The U.K. Court of Appeal dismissed an appeal by two pension plan participants against directors of the £90.8 billion ($118.9 billion) Universities Superannuation Scheme, London, that alleged they breached their director duties by investing in fossil fuels.
The lawsuit said USS announced in May 2021 that it was seeking to have carbon-neutral portfolios by 2050, but its directors failed to create a plan to deal with the financial risks involved in such investments.
The "continued investment in fossil fuels without any or any adequate plan for divestment was a breach of the director's duty," the lawsuit said.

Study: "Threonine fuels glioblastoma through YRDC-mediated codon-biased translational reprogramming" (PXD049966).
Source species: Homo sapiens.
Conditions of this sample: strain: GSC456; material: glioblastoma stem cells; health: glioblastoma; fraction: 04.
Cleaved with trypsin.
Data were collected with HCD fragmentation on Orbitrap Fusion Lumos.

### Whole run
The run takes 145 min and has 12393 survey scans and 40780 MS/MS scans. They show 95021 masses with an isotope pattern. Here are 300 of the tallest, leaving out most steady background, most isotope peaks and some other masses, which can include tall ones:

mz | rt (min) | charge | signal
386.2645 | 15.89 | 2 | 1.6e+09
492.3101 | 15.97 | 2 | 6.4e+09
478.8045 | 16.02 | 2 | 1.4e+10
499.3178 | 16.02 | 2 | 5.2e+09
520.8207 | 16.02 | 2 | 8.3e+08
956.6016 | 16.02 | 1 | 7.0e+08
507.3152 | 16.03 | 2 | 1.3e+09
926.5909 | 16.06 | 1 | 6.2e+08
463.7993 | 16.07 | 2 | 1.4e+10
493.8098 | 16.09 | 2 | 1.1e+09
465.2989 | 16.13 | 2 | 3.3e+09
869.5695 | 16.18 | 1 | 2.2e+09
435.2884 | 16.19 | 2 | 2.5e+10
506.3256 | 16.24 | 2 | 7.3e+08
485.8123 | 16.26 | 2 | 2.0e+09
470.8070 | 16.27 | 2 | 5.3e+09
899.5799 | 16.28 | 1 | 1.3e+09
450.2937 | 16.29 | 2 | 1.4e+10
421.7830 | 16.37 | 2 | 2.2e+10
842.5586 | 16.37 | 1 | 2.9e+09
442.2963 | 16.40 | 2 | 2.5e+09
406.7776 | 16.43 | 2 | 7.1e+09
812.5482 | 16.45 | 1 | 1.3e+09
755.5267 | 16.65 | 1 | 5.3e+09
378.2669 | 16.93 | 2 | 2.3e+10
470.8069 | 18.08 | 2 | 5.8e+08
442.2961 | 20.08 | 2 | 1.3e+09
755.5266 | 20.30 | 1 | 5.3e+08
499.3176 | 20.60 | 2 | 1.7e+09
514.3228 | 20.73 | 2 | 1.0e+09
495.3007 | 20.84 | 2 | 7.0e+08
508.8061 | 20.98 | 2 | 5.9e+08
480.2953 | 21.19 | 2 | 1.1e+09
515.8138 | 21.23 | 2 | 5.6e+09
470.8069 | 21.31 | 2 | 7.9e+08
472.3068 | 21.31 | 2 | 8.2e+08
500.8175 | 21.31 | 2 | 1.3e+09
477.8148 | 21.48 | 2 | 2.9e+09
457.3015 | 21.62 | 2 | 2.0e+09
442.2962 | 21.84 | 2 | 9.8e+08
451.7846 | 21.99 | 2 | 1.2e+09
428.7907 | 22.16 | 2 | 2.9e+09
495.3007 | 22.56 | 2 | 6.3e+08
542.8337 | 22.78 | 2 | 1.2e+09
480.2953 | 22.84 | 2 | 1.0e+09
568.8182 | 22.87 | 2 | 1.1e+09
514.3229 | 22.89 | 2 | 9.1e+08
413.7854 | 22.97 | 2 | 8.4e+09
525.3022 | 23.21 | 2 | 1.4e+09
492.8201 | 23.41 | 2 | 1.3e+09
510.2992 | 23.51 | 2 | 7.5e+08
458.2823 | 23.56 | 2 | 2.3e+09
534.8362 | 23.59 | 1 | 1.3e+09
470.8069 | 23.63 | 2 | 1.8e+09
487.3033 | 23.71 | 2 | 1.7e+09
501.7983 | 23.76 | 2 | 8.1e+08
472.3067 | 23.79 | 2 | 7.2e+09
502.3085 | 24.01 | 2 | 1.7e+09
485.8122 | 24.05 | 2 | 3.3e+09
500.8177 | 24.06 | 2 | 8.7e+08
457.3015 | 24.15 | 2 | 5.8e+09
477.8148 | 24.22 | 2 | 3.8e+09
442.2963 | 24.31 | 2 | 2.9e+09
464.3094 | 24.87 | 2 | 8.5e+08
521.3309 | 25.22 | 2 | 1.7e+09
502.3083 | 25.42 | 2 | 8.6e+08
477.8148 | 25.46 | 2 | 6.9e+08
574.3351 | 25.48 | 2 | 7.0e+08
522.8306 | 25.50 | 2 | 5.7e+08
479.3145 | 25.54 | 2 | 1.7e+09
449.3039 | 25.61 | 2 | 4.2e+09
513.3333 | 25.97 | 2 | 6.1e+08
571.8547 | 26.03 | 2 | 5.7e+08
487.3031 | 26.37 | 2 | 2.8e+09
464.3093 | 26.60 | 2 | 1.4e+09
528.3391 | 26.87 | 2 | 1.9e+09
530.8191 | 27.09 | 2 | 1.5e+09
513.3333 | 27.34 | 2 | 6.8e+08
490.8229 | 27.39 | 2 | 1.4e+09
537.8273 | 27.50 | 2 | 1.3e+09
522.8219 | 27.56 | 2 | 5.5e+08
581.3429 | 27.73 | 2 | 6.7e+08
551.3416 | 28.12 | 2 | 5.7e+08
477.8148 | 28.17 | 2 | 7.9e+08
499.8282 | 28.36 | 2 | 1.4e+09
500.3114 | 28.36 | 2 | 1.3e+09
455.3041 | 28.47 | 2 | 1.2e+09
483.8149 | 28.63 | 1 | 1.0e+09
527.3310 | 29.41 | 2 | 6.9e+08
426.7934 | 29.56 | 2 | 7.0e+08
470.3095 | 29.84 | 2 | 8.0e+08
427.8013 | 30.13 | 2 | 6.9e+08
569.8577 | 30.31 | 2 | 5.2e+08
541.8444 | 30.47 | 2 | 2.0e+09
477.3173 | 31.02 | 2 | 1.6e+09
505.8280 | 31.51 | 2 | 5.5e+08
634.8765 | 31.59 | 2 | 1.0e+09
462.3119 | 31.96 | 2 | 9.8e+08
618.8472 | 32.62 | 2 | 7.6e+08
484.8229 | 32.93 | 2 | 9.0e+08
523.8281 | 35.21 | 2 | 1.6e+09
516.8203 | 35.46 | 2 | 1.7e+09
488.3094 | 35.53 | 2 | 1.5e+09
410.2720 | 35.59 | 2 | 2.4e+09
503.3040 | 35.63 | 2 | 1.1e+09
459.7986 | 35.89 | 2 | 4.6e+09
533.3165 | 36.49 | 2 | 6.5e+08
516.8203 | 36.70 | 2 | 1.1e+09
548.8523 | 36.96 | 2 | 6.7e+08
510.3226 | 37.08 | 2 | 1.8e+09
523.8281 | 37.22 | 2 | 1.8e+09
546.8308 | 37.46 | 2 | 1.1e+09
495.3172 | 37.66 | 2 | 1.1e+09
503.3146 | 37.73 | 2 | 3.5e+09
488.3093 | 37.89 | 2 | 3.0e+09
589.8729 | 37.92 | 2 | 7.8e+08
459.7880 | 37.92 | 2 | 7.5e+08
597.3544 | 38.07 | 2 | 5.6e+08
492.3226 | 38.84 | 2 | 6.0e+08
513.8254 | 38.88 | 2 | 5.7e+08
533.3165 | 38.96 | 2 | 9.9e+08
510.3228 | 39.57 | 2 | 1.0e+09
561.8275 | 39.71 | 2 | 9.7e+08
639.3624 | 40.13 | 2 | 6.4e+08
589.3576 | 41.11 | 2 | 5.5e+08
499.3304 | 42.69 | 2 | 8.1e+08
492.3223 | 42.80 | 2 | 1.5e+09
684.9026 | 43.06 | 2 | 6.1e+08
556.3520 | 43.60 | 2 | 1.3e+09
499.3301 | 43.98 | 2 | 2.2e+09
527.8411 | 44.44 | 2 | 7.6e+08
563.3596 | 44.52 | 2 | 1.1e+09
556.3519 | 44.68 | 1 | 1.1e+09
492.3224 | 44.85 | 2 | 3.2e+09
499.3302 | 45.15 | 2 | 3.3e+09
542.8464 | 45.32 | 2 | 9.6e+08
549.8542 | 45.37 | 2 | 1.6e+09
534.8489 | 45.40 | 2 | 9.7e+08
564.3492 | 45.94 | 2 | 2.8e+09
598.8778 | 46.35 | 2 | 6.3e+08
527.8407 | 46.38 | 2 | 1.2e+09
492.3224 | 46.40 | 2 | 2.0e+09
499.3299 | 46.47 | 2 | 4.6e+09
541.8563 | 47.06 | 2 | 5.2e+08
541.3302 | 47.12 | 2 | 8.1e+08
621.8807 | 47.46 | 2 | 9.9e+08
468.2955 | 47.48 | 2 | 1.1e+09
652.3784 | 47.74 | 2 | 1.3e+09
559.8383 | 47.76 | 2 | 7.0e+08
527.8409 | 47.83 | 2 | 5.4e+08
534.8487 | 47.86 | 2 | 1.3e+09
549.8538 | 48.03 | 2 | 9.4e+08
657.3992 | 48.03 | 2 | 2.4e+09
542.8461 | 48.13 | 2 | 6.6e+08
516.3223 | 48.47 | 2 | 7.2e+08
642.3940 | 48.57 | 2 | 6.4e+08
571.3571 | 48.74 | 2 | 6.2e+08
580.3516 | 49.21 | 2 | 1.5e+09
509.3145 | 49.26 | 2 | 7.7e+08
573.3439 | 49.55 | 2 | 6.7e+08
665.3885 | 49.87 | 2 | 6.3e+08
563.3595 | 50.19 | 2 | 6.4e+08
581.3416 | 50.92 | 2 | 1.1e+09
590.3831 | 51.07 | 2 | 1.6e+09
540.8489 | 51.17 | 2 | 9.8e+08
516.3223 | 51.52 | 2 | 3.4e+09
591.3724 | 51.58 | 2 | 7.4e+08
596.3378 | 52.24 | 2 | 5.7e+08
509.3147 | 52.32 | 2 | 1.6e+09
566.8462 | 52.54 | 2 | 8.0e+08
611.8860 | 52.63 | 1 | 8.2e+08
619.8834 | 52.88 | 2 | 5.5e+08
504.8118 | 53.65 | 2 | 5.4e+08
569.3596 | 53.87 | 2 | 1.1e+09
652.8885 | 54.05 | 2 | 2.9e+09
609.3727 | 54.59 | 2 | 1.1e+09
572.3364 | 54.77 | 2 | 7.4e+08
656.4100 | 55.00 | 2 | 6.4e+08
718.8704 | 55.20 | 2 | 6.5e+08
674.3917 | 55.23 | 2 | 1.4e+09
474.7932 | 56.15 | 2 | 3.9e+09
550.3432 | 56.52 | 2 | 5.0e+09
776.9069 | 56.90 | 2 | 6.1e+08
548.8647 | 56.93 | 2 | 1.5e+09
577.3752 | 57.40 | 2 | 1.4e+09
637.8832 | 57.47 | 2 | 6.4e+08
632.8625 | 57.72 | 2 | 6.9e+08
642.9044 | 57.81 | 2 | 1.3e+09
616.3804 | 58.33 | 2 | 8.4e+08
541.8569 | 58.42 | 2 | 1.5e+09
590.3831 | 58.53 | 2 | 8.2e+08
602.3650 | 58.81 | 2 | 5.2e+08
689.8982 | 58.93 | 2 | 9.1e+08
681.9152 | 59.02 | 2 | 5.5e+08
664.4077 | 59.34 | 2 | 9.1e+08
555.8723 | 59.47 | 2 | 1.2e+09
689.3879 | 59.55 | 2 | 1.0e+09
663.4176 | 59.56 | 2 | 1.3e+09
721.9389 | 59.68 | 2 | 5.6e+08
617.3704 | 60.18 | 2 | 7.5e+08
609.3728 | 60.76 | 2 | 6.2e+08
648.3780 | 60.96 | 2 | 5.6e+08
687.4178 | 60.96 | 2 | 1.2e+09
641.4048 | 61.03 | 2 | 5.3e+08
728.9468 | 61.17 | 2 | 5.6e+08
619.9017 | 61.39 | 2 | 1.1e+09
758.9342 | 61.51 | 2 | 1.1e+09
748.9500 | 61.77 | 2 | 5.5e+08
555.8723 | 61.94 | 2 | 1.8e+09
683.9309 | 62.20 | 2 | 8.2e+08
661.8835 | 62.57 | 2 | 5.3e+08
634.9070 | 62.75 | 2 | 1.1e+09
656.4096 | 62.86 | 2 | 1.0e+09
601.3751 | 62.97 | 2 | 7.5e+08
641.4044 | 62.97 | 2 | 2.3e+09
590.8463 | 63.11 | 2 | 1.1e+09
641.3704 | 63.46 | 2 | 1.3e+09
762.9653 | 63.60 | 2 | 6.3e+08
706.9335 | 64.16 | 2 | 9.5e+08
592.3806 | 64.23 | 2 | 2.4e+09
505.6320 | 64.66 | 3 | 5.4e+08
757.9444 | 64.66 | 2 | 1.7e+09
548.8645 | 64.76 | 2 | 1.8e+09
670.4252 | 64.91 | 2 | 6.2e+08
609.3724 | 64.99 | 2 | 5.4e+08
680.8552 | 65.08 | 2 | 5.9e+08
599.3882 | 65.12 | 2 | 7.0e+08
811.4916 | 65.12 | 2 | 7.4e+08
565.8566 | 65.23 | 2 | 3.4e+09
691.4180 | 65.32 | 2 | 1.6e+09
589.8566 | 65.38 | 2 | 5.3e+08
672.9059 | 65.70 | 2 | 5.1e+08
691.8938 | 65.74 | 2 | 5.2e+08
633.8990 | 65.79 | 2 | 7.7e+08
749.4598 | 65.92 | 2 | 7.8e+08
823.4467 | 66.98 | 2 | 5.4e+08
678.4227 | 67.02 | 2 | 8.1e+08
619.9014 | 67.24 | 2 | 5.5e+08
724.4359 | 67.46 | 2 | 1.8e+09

The participants were appealing the judgment of the High Court, which dismissed their case in May 2022.
Justices agreed that no evidence supported the allegation that directors furthered their own interests or put their own beliefs about fossil fuels above the interests of USS' participants.
Responding to the court's decision, a USS spokesman said in an email: "It will be clear to anyone reading the Court of Appeal's detailed judgment that the underlying claims these individuals sought permission to pursue had absolutely no merit and they have rightly been dismissed."
"It is of deep regret that scheme funds — money intended to pay members' pensions — have had to be spent defending this action, particularly when much of the material considered by the courts in dismissing this case was readily and publicly available," the spokesman added.